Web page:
Sustainability has gained priority across nearly every industry, as consumers embrace making environmentally-friendly choices. According to a Nielsen Holdings study, 55% of respondents will pay extra for goods from companies committed to environmental responsibility. 52% said they would check the company’s environmental practices to measure their environmental impact.
In response to changing consumer values, companies realize they must make sustainable choices across every aspect of business operations.
Historically, the major deciding factors for food packaging, both in consumer packaged goods and the restaurant industry, have been:
More recently, however, brands have begun exploring how to deliver sustainable packaging to their customers while balancing cost and performance.
Consumers have made it clear they want less plastic, more biodegradable materials, and reduced packaging overall. To meet this consumer demand, major players from McDonald’s to Nestle and Coca-Cola are leading the charge for research and development of friendlier alternatives for our food.
If your company wants to ditch the plastic and seek more environmentally-friendly options, you’ll likely want to conduct research to determine the best options. Before adopting sustainable packaging that’s sustainable for your business, you must balance a variety of factors:
Here are a few examples of companies who are innovating when it comes to product packaging:
The brewery unveiled their sustainable “paper beer bottle” in 2015. In partnership with EcoXpac, Carlsberg designed the package using responsibly-sourced, sustainable wood fibers. The bottle is 100% bio-based and fully recyclable. These efforts are a part of Carlsberg’s sustainability commitment to zero carbon emissions at its breweries and a 30% reduction in its carbon footprint by 2030.
EnviGreen’s founder spent about four years researching the effects of a plastic bag ban on low-income citizens in his hometown of Mangalore. In order to provide alternatives to people who cannot afford cloth bags, this biotech company produces 100% organic, biodegradable “plastic” bags.
The bags come from natural starch and vegetable oil derivatives. They are non-toxic to plant and animal life, soften in water and disintegrate in hot water. EnviGreen aims to eliminate every-day plastic use in food packaging with its products.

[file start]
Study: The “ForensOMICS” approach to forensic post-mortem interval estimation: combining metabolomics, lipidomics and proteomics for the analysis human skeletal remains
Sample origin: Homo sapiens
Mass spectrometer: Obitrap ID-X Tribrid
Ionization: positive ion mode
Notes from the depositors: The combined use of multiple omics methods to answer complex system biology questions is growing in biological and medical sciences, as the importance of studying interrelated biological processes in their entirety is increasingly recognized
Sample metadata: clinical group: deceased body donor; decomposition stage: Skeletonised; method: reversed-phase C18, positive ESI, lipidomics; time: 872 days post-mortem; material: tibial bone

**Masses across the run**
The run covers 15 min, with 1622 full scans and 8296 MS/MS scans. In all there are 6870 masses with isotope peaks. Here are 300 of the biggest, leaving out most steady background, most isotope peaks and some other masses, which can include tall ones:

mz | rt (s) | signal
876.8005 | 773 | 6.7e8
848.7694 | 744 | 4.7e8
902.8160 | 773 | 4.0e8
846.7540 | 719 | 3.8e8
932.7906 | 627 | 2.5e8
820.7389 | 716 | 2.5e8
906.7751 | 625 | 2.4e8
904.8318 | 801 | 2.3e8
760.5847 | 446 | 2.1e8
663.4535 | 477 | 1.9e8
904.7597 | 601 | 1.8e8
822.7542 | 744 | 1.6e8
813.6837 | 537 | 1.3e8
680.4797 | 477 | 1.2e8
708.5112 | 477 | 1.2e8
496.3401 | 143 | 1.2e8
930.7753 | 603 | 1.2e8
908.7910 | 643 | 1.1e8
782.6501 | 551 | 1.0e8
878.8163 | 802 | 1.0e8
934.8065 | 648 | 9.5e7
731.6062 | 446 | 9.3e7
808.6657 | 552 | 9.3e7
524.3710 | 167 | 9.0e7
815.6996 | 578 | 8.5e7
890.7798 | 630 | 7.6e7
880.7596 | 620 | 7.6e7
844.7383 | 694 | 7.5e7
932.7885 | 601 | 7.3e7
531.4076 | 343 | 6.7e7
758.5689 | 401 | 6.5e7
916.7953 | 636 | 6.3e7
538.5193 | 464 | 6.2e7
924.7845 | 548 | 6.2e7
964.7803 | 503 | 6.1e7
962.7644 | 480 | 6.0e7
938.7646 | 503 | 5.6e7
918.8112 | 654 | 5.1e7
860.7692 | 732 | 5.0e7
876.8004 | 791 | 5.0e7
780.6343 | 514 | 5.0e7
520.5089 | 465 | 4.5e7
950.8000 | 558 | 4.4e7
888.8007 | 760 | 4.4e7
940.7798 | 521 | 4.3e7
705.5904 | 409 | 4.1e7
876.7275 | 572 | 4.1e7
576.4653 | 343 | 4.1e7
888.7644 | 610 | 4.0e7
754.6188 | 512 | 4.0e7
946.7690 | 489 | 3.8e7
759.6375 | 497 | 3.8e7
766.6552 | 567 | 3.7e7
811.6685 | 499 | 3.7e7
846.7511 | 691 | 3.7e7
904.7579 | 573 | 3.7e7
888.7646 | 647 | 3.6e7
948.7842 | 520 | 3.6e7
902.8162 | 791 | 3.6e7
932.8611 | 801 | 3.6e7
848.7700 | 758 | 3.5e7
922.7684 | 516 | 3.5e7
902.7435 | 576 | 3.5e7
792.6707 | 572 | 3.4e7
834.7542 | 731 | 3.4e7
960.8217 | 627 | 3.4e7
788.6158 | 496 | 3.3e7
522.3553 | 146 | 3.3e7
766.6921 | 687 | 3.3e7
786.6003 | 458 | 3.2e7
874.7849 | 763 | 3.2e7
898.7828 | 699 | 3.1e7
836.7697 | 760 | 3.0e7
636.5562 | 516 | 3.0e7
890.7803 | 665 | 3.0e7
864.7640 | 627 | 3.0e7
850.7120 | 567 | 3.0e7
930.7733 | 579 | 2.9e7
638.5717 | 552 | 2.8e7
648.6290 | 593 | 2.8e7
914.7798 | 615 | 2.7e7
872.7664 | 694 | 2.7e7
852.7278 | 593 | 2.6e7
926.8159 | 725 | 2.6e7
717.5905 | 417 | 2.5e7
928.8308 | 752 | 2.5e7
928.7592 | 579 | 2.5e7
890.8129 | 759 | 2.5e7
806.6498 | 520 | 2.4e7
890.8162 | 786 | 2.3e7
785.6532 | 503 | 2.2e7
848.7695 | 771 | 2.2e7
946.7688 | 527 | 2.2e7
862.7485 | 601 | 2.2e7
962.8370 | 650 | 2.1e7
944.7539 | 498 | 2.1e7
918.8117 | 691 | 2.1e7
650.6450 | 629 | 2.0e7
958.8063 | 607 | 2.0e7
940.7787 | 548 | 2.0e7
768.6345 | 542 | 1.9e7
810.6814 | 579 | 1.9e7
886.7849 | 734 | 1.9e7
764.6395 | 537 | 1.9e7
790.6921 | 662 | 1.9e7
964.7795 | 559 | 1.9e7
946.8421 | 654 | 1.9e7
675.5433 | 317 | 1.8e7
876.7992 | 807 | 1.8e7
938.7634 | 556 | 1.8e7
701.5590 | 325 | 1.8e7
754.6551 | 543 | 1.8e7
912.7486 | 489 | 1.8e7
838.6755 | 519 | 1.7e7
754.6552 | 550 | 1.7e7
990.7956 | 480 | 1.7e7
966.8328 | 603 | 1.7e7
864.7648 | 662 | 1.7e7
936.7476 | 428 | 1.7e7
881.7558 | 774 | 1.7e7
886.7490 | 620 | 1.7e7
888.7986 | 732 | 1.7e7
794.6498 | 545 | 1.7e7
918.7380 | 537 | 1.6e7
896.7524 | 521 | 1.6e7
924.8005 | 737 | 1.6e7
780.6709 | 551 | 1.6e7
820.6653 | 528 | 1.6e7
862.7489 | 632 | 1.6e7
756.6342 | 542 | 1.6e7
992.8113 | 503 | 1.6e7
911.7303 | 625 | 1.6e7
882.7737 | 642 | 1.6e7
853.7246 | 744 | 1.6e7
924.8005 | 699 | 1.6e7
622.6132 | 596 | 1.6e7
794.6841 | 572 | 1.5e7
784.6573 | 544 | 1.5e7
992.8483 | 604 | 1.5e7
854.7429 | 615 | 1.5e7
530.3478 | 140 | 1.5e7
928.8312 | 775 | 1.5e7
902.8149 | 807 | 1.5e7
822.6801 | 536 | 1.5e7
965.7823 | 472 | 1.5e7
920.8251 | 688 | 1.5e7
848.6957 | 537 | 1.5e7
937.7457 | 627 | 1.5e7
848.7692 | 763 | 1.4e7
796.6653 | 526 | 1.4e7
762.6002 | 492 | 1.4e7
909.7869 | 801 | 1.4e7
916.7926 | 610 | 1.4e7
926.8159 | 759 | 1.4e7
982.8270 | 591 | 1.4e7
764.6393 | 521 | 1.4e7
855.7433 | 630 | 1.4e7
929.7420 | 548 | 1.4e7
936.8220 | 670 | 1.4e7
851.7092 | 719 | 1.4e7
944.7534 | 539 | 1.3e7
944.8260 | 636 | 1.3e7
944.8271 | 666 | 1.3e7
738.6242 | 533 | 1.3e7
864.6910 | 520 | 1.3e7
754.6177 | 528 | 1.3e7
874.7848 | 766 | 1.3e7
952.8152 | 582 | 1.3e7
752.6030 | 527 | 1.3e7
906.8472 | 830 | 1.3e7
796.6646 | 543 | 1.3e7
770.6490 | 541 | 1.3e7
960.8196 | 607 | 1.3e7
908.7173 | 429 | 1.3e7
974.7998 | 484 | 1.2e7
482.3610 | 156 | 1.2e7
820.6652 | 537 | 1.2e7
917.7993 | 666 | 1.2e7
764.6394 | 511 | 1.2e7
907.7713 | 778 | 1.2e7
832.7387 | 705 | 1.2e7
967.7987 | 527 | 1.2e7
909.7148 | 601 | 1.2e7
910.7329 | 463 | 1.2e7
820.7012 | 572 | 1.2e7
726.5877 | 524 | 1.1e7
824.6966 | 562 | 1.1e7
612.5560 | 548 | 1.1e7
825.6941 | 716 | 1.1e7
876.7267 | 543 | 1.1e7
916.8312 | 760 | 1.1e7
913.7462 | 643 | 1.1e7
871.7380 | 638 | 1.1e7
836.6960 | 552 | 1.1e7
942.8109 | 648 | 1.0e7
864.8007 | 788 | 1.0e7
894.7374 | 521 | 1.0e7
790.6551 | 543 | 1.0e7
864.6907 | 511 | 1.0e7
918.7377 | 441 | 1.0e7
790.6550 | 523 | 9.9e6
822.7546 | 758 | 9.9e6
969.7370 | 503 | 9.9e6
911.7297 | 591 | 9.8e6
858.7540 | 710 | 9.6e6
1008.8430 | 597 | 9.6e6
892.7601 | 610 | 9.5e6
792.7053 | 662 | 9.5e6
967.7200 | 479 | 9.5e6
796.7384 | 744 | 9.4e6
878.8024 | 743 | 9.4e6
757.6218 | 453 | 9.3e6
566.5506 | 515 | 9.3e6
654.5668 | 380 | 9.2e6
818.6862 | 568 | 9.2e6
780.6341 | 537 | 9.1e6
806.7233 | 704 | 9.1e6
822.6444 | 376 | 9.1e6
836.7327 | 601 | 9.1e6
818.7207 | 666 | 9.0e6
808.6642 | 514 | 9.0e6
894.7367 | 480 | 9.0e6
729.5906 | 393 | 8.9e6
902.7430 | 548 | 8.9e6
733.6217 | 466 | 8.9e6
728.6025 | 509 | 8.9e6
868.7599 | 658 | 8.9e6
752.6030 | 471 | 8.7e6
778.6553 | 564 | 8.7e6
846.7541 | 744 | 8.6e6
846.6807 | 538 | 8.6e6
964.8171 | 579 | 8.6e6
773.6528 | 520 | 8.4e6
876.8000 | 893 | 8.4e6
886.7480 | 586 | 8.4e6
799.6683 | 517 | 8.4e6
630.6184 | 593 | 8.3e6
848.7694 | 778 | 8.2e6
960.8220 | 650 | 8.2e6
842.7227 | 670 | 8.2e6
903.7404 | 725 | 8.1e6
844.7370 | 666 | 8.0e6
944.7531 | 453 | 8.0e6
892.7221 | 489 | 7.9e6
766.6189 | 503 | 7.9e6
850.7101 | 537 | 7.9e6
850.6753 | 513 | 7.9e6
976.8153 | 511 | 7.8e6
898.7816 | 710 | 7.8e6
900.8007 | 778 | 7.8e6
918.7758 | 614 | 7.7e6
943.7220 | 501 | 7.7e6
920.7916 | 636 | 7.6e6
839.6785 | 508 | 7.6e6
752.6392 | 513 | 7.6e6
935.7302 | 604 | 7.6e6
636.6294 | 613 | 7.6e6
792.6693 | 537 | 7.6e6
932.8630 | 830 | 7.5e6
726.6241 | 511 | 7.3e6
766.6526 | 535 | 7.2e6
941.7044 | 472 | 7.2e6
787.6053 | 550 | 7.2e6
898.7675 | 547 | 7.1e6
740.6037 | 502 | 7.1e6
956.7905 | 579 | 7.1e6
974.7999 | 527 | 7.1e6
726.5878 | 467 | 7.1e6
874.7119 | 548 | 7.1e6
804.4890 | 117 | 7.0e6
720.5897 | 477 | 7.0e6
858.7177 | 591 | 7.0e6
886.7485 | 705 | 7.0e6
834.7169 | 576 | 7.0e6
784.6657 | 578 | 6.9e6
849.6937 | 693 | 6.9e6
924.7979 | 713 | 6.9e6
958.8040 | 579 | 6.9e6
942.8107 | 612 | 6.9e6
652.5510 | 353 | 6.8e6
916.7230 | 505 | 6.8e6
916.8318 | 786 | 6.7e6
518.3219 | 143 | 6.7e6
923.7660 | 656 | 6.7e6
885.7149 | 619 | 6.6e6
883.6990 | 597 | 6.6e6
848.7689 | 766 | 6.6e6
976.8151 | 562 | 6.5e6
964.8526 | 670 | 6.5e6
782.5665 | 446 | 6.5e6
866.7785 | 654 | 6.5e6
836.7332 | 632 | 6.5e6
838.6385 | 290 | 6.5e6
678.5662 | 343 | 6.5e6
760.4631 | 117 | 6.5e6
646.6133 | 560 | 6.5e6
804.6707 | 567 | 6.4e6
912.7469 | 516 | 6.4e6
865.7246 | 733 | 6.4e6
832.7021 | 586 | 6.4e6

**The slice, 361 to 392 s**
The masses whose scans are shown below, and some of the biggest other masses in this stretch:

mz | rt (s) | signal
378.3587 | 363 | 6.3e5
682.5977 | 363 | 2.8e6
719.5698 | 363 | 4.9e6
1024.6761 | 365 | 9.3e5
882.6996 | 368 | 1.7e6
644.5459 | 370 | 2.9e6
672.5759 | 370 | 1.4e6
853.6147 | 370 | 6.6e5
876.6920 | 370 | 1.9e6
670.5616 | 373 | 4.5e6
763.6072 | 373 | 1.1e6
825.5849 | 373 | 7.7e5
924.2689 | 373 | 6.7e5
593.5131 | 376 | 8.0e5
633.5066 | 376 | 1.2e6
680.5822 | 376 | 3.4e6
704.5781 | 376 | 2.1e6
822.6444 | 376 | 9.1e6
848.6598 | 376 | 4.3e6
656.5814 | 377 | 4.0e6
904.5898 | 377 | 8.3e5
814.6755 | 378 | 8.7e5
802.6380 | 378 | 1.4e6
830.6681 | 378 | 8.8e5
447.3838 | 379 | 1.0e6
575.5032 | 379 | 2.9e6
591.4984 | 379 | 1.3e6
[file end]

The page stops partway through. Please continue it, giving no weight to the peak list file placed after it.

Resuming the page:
In 2011, the organic chocolate company set out to find sustainable alternatives to their non-recyclable plastic packaging. An assessment of the environmental impact of their plastic pouches found that in just one year, they produced 1.8 miles of plastic waste. The company set out to discover new options.
After running multiple test packages between 2012-2016, they created the first compostable stand-up pouch made from a renewable, plant-based, non-GMO materials. For their truffles, Alter Eco makes a compostable wrapper made of eucalyptus and birch trees with microscopic aluminum layers that maintain freshness. The packaging composts in industrial facilities and will biodegrade in the ocean.
The tea company, Rhoeco, has opted for sustainable packaging that is an extension of their conceptual tea blends. They offer a simple, sophisticated package resembling a plant pot. Seeds line the inner part of the package’s lid and when the last tea is drunk, the consumer can use the seeds to plant it in the same pot. The container is reusable and compostable, making it a zero-waste option.
This brand found a way to reduce waste while at the same time setting themselves apart.
The reality of today’s consumer-focused business culture means companies that don’t evolve go extinct. Keeping up with changing consumer trends has the potential to:
How is your company staying up to date with trends?
Contact Voccii to discuss your personalized research project.